ATLANTA - As a mother, a Fulton County high school teacher, and a staff member at Sankofa United Church of Christ, Connie Moran does everything she can to avoid exposure to COIVD-19.
"I have family members who are at a greater risk for contracting COVID-19, so I don't want to take any chances," Moran told FOX 5's Portia Bruner.
Since Moran is also a seminary student, she was grateful to hear the Interdenominational Theological Center will hold the entire fall semester on a virtual platform.
"I was thrilled because this means I get to pursue my studies in congregational leadership so that I can continue to serve my church. We only have virtual services at Sankofa, so I'm glad I can have virtual school as well," said Moran, who is an executive minister at Sankofa UCC.
Moran is one of the 300 students who, along with faculty members, will receive a leased iPad from Apple that's loaded with apps and other programs to foster a virtual, but comprehensive school environment when school resumes on August 24.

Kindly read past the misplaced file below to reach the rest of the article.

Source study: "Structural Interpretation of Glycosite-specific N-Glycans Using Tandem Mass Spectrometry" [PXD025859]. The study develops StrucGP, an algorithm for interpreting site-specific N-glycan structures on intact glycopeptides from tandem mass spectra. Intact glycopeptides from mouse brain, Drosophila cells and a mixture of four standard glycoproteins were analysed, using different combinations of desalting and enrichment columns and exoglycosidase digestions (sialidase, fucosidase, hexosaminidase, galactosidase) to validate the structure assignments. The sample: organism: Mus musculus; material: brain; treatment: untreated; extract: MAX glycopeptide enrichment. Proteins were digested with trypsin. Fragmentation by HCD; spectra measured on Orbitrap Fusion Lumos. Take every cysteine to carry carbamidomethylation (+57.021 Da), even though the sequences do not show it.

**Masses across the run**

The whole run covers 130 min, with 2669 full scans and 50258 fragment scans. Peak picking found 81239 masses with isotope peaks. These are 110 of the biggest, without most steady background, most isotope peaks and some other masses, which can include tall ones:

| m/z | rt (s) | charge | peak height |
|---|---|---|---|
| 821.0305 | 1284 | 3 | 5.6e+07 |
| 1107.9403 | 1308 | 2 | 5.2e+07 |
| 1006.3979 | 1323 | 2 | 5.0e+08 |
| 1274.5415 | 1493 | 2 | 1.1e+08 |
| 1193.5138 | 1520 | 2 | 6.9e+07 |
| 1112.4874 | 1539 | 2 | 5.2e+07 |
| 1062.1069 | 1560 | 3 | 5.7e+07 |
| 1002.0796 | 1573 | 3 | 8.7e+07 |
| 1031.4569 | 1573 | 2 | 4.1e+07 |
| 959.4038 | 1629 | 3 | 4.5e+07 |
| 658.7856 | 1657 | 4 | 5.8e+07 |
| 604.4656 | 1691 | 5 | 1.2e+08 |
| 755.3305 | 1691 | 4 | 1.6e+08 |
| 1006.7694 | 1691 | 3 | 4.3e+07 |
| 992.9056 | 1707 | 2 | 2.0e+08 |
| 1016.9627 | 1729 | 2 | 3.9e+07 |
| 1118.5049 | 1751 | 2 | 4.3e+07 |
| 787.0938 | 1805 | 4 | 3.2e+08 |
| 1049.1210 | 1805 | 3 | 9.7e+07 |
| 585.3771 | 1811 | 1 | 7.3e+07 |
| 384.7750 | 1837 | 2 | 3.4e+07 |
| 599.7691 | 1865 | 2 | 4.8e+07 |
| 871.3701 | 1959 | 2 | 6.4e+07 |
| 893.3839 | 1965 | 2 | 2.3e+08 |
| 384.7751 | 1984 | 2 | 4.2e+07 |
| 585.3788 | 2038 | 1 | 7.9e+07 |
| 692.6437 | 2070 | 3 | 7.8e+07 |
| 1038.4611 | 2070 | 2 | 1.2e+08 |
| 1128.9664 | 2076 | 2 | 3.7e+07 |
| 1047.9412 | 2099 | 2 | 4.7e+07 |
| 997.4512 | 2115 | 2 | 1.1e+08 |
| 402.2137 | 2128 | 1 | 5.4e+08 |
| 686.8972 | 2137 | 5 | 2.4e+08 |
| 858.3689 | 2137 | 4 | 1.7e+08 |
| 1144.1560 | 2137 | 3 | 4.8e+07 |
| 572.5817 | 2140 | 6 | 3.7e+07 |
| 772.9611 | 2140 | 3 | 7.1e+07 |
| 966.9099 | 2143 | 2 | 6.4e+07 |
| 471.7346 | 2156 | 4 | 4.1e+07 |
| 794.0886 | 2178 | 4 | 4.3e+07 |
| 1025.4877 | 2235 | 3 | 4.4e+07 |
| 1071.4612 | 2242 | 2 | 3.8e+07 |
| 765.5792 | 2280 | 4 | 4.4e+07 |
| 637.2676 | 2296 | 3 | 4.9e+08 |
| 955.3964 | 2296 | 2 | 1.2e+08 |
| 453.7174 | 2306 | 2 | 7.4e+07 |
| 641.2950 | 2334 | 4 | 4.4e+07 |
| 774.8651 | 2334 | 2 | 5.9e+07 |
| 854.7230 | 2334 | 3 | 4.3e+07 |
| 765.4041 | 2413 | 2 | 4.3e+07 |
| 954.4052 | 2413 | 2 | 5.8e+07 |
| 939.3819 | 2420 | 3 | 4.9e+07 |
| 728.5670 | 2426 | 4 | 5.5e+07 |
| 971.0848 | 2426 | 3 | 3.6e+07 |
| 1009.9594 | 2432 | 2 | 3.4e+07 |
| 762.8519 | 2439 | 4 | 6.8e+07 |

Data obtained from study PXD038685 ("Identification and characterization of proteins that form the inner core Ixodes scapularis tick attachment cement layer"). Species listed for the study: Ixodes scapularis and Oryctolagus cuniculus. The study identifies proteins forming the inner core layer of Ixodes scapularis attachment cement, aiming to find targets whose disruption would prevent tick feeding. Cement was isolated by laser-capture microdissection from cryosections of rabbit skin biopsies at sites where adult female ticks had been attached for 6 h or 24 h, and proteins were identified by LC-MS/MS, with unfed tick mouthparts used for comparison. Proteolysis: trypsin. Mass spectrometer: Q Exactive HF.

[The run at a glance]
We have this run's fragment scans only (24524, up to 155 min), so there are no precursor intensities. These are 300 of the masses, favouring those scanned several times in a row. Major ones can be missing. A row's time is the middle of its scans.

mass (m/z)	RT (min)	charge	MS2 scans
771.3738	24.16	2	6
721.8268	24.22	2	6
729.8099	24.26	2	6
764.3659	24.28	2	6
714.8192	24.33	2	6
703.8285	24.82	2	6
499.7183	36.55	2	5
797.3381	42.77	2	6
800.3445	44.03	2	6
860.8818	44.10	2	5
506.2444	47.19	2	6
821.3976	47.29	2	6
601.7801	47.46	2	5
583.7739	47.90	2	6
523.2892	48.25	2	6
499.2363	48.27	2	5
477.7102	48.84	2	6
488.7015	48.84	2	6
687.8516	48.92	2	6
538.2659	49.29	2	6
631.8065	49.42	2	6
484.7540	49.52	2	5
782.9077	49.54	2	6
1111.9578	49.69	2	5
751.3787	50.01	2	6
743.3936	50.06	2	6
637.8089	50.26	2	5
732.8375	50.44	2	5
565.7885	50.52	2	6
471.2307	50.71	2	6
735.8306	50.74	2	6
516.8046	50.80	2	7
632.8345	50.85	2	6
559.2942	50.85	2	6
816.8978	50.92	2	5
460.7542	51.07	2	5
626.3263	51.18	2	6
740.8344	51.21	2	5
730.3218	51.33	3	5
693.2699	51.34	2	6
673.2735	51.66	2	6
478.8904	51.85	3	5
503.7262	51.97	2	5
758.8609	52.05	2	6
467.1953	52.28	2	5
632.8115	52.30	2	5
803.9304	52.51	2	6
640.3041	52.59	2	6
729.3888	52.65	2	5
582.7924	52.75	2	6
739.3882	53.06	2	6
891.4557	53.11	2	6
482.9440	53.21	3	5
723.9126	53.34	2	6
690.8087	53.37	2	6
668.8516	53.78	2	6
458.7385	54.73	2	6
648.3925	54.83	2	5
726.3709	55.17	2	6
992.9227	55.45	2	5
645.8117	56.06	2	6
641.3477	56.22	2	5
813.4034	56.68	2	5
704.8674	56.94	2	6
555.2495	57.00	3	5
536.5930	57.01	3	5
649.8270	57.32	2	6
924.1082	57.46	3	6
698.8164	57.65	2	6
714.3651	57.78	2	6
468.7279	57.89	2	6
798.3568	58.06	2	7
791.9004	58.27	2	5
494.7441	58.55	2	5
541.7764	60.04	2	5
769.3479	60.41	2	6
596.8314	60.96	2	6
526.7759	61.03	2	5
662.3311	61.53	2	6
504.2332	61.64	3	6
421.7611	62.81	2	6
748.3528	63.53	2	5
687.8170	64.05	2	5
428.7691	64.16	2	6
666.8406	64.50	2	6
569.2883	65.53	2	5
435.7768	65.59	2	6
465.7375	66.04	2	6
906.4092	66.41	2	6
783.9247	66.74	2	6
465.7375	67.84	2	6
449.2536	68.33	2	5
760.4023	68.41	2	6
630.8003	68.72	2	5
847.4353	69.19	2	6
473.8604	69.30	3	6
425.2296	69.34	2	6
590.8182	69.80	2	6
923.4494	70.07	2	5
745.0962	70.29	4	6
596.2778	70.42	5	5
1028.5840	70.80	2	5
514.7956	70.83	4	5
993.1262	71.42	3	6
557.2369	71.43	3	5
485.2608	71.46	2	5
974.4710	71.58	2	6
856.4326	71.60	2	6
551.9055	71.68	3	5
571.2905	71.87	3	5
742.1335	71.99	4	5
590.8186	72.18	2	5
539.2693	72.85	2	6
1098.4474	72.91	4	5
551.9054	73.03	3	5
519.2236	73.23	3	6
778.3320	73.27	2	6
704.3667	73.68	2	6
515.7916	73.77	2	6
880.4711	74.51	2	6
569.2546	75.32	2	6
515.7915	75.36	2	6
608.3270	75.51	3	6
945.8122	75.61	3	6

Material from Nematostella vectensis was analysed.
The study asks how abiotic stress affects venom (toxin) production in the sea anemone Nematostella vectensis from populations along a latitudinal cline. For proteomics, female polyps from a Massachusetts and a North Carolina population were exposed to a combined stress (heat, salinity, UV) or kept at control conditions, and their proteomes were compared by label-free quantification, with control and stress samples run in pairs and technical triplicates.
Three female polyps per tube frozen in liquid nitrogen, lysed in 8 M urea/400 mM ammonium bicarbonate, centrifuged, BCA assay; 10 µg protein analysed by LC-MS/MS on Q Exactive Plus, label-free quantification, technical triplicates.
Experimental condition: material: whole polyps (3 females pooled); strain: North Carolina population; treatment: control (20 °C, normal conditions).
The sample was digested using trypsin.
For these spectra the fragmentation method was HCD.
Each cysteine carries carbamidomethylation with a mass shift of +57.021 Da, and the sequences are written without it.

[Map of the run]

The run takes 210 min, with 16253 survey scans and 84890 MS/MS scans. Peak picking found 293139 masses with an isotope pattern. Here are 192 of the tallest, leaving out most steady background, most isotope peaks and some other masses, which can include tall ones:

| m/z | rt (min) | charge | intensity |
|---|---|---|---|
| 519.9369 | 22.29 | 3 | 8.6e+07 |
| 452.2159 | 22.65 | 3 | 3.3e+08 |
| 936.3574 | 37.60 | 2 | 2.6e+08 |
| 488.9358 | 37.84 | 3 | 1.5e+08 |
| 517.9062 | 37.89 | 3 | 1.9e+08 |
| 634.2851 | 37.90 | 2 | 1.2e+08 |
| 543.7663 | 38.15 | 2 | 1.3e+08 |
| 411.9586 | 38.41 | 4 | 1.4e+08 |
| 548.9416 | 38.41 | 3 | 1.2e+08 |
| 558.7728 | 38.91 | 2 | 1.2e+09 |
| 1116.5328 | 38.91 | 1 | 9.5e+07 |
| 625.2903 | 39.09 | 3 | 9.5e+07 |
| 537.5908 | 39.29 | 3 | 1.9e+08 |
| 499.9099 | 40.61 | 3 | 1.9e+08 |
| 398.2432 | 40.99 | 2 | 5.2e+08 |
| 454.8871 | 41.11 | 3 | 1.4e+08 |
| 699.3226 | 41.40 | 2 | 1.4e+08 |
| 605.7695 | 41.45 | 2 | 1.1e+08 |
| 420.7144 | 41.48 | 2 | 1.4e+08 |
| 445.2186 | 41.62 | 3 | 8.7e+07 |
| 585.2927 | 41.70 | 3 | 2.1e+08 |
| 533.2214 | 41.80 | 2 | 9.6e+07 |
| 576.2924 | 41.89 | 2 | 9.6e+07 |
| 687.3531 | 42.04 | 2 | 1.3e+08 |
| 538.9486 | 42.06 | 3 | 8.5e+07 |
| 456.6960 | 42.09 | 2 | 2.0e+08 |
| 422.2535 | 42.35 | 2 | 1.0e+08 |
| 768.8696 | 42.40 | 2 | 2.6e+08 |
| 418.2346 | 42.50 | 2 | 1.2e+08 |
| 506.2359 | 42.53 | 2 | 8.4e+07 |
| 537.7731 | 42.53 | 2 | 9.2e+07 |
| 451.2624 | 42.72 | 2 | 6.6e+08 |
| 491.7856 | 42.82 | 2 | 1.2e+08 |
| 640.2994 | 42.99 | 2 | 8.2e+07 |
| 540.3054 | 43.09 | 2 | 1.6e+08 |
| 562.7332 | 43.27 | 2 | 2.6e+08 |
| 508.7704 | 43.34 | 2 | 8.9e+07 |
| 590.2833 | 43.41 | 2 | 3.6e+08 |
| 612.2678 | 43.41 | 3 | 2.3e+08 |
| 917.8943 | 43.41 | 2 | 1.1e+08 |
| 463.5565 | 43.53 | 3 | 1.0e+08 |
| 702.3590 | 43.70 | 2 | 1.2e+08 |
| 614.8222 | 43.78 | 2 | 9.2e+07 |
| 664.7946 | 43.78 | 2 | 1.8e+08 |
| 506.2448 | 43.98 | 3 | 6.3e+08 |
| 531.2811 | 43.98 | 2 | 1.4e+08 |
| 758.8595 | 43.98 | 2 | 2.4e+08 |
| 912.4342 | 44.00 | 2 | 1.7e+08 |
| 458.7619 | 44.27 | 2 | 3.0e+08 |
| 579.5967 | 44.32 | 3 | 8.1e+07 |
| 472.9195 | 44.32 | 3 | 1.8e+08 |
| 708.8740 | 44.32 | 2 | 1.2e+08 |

"So, all of us being on the same platform will let us talk the same language and if we're talking the same language, we can be more of a community. I took a class over the Summer and felt like I had not distanced myself away from the class, but was not putting myself at risk either," said Moran.
The risk of exposure to COVID-19 is what prompted ITC president, Dr. Matthew Williams, to close the campus at the Atlanta University Center in March and extend virtual learning throughout the rest of 2020.
"With there not being an antiviral available and there not being a vaccine available within the coming year and when you see how wildly contagious the virus is, there was no way to ensure the health and protection of our people," said Dr. Williams. "The bottom line for us is we don't have to choose between the health of our people and providing quality access to theological education," he said.
Dr. Williams said he, fellow administrators and accrediting officials will draft plans for the Spring semester after assessing the spread of COVID-19 over the next few months. "I think people need to understand there is no 'going back to normal,'" Dr. Williams told Bruner.